It's a frustrating experience to be sure. As a longtime comics fan, I recognized the intentions as a pseudo-superhero origin story. I dug the plot such as it was and I enjoyed Ron Eldard getting a lead spot - even though he's due for much better. But the fact that so much essential plot details and events in the film are drowned in nonsensical CGI gobbledygook, Higher Power misses its target by a wide angle. Once the movie got going it was pretty damn cool to see Joe become a super being capable of safely landing a crashing airplane and save a train about to go off the tracks at the same time (take that Superman!), but so much of the film is wasted on needless and confusing flashy visual effects that what could have been a decent indy superhero movie is only mediocre at best.
Vital Disc Stats: The 4K Ultra HD Blu-ray
Higher Power arrives on 4K Ultra HD Blu-ray courtesy of Magnolia Pictures in a two-disc 4K UHD Blu-ray + Blu-ray set. Pressed onto a BD-66 disc, the discs are housed in a standard sturdy two-disc case with identical slipcover artwork. The disc loads to trailers for other Magnolia Pictures and Magnet releases (in 1080p) before arriving at an animated main menu with traditional navigation options.
Given the intense post-production processing and the very limited native resolution of the cameras used, I'm honestly a little surprised that Higher Power was given a 4K UHD release at all. If you read through all of the issues I mentioned in the Blu-ray review, the same thing applies here. Nary a shot doesn't feature some sort of digital color manipulation or is crushed by excessive CGI trickery. If anything the added resolution of this 2160p 2.39:1 transfer with Dolby Vision HDR just highlights all of the tricks and makes them even more obvious. In the plus column, the slightly improved black levels do afford a little better sense of depth, but shadow grading is still pretty limited so there really isn't a whole lot of improvement. Colors, flesh tones, and primaries are nearly indistinguishable from the SDR Blu-ray much of the time. Where things perk up is towards the last act of the film when Joe goes full Dr. Manhattan. His electro-man blue energy gets a little extra primary brilliance and the final shots do give a lively color pallet to appreciate but you're literally talking about the last few minutes of a 93-minute film. Dollars to donuts, yeah, there is an improvement with the 4K UHD Dolby Vision presentation, but it's marginal at best.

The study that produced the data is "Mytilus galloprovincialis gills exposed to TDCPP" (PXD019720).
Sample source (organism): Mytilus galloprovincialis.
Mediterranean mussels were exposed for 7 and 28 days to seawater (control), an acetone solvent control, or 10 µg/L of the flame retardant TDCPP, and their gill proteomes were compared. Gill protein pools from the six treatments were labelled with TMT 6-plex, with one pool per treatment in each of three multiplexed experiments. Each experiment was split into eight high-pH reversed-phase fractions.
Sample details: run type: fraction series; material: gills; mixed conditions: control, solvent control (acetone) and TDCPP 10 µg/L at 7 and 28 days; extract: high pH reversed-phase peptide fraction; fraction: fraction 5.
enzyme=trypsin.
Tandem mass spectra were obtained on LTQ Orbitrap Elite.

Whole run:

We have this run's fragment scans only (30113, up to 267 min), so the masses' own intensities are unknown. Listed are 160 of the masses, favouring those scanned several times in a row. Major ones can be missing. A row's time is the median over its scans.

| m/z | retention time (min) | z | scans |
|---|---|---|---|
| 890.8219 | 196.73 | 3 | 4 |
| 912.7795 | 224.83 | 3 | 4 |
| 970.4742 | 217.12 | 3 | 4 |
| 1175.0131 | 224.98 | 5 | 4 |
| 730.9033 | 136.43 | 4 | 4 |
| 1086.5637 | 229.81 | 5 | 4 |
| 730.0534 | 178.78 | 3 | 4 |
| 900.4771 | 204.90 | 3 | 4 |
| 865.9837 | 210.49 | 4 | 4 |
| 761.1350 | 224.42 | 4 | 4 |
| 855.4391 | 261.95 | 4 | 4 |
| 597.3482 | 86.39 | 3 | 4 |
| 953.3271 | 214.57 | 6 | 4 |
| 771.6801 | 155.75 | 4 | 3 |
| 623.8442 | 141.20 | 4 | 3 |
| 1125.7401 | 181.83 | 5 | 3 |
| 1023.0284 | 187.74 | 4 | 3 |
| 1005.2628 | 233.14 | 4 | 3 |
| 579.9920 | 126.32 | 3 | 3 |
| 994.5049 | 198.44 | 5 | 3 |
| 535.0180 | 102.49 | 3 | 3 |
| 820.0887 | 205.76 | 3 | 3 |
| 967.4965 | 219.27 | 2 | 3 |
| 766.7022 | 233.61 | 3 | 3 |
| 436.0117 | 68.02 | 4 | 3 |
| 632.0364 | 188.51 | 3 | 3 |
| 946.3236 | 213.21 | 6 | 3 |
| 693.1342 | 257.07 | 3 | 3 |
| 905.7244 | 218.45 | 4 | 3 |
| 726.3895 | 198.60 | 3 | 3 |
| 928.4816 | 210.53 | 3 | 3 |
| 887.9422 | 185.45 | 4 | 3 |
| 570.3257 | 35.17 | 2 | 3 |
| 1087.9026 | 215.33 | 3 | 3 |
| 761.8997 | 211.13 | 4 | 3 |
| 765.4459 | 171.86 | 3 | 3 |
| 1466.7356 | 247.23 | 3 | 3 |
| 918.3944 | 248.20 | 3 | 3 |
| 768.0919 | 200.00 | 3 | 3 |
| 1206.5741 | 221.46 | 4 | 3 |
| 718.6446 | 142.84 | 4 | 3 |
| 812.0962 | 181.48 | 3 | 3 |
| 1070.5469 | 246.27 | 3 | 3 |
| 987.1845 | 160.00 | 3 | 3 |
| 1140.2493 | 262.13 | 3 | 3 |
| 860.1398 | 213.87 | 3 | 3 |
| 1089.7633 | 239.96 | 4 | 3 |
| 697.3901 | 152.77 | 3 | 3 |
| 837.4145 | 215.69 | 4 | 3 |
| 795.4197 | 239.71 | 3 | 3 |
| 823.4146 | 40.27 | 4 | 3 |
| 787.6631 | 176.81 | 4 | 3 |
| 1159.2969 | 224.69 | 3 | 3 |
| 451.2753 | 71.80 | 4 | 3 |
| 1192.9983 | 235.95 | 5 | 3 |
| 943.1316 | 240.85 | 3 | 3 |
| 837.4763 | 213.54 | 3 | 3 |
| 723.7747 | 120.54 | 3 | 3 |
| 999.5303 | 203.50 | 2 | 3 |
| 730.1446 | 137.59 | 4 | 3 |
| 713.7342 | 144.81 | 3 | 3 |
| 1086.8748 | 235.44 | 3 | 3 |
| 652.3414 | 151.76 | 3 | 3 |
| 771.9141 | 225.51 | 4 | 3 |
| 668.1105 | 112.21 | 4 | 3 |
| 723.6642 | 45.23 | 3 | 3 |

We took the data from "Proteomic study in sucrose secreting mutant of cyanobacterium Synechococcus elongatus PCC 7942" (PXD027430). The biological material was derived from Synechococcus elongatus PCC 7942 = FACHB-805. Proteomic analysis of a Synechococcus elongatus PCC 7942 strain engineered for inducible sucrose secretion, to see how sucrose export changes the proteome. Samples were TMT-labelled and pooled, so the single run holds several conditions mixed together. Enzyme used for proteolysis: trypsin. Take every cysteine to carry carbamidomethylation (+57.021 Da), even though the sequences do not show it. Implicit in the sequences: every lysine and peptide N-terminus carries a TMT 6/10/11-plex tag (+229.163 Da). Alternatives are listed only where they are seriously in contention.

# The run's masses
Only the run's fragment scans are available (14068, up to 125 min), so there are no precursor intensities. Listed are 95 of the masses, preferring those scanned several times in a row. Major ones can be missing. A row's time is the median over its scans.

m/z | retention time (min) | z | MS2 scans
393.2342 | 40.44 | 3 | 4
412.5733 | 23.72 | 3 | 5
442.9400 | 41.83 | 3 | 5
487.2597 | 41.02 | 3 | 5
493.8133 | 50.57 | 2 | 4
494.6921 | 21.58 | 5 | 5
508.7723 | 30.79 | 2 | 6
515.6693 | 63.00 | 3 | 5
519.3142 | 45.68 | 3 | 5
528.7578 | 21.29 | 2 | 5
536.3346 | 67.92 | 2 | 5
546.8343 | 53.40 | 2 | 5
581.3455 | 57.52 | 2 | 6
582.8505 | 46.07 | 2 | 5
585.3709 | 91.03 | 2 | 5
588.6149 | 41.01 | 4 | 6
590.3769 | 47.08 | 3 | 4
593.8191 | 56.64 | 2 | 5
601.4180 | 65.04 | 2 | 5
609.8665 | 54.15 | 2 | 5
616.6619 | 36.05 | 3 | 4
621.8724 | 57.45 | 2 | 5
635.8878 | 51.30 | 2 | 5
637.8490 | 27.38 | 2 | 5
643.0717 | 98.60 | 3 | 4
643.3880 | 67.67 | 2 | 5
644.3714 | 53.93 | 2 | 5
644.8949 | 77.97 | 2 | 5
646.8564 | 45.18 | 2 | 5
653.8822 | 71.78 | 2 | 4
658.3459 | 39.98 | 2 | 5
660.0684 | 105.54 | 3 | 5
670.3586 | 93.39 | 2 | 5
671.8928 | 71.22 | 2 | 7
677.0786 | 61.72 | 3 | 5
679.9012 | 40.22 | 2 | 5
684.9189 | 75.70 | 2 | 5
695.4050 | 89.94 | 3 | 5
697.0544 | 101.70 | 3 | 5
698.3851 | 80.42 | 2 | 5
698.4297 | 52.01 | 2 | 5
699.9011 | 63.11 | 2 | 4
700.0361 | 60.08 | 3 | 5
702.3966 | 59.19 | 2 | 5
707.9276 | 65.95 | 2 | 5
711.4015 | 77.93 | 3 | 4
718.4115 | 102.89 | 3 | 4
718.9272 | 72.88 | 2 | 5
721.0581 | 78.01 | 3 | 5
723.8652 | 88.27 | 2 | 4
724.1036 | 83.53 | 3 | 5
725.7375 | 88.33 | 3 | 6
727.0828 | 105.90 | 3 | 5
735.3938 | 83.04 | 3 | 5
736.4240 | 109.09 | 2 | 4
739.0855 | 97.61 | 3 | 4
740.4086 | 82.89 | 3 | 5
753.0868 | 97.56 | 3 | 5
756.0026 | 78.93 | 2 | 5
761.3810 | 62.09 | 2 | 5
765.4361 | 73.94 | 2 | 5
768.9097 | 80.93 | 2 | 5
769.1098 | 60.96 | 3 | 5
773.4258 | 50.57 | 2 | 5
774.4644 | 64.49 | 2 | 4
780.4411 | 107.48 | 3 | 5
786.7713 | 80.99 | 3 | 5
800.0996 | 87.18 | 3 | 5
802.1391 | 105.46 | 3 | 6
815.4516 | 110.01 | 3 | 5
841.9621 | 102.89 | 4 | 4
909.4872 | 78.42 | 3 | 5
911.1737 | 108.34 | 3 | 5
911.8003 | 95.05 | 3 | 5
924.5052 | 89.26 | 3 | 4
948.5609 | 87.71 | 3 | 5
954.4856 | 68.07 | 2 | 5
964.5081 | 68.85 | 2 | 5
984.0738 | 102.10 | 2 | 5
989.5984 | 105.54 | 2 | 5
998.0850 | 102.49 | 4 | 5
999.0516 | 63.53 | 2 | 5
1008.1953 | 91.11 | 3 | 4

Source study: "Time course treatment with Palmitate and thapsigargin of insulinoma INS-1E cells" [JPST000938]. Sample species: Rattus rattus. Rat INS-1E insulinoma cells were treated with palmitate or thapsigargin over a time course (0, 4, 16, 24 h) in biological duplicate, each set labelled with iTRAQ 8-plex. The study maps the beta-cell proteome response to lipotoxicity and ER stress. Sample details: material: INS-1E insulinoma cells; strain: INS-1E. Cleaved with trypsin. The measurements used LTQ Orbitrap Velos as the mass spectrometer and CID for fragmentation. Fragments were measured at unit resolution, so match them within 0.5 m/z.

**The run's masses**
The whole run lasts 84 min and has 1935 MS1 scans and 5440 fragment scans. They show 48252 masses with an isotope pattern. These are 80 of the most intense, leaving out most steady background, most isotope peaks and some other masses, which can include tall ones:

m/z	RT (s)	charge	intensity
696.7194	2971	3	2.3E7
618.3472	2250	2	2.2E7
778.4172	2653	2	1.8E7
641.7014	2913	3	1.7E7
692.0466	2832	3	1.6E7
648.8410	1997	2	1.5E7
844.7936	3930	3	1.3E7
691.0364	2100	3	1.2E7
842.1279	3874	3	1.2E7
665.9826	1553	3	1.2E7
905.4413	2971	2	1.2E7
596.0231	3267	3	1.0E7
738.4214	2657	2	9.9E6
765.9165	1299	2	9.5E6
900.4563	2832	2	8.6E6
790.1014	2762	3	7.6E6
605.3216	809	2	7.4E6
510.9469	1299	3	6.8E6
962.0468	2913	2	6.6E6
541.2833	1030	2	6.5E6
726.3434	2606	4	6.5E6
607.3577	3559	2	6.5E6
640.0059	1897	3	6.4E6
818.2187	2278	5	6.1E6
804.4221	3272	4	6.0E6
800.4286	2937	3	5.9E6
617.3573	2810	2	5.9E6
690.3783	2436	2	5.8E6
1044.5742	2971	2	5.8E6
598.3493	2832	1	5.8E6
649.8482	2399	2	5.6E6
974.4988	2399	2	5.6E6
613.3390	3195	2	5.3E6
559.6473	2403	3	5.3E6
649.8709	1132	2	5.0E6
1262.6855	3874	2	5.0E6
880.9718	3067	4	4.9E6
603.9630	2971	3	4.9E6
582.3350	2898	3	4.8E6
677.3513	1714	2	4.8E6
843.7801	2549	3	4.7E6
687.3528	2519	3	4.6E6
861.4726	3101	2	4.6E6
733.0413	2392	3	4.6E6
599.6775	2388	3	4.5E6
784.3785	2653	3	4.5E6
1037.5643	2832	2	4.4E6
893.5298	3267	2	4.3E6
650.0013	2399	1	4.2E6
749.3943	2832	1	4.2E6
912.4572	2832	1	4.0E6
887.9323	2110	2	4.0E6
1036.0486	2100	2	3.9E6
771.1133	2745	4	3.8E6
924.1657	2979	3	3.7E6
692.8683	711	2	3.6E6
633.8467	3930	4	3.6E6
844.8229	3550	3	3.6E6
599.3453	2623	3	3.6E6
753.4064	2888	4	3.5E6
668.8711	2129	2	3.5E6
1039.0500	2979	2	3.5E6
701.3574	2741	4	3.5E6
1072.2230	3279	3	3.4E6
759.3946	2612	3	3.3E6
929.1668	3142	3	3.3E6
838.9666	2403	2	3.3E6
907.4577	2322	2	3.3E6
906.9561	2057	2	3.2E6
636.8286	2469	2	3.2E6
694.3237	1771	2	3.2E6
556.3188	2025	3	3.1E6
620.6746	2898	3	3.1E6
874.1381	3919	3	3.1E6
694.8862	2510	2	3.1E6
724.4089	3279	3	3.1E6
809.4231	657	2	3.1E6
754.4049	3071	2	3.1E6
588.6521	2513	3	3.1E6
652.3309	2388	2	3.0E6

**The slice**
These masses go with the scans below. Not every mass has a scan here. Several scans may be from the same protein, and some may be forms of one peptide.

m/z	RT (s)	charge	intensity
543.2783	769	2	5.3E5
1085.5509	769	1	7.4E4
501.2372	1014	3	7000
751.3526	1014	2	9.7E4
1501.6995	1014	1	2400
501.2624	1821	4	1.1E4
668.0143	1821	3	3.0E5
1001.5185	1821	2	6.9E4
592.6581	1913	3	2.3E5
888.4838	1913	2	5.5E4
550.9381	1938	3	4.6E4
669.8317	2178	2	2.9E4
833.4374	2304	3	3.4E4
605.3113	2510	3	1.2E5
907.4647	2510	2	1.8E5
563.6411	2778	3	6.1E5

Higher Power comes with a Dolby Atmos (Dolby TrueHD 7.1 default) mix that is simply best described as very loud. Truth be told beyond basics of scoring, sound effects, and dialogue, there really isn't much intricacy to the sound design here. Dialogue is clean and clear and Colm Feore's shadowy figure gets a little extra dominance as he's supposed to be speaking to Joe through some sort of funky implant in his head - but there really isn't much to it. There isn't really any directionality or object-focused placement to speak of. It's just varying degrees of loud layered upon loud. If there was any sort of vertical activity I wouldn't be able to tell you as everything else was firing on all cylinders at the same time. That said, even through the cacophony there is at least enough layering and separation to the elements that the mix doesn't simply become one big noise blob blasting your sound system. Atmos is more or less a relative term here. Overall it's a fine mix but not one I'd pull for demo material.
Conceptually speaking, Higher Power could have been something cool. Even without a major budget, the idea for a solid independent superhero movie is there, but it is so clumsily executed that it's difficult to drum up excitement. The film's opening ten or fifteen minutes is excruciatingly rough going but if you can get past that to where the plot actually gets going, there's something to enjoy - even if it requires you to stretch your suspension of disbelief. I didn't hate it, and I only encourage folks to give it try as a curiosity. Magnolia Pictures releases Higher Power 4K Ultra HD Blu-ray with a transfer that is only a modest if the nearly imperceptible improvement over its Blu-ray counterpart with the same loud and dominating Atmos mix that lacks genuine nuance. This one isn't going to win many folks over, it's probably best you Skip It altogether.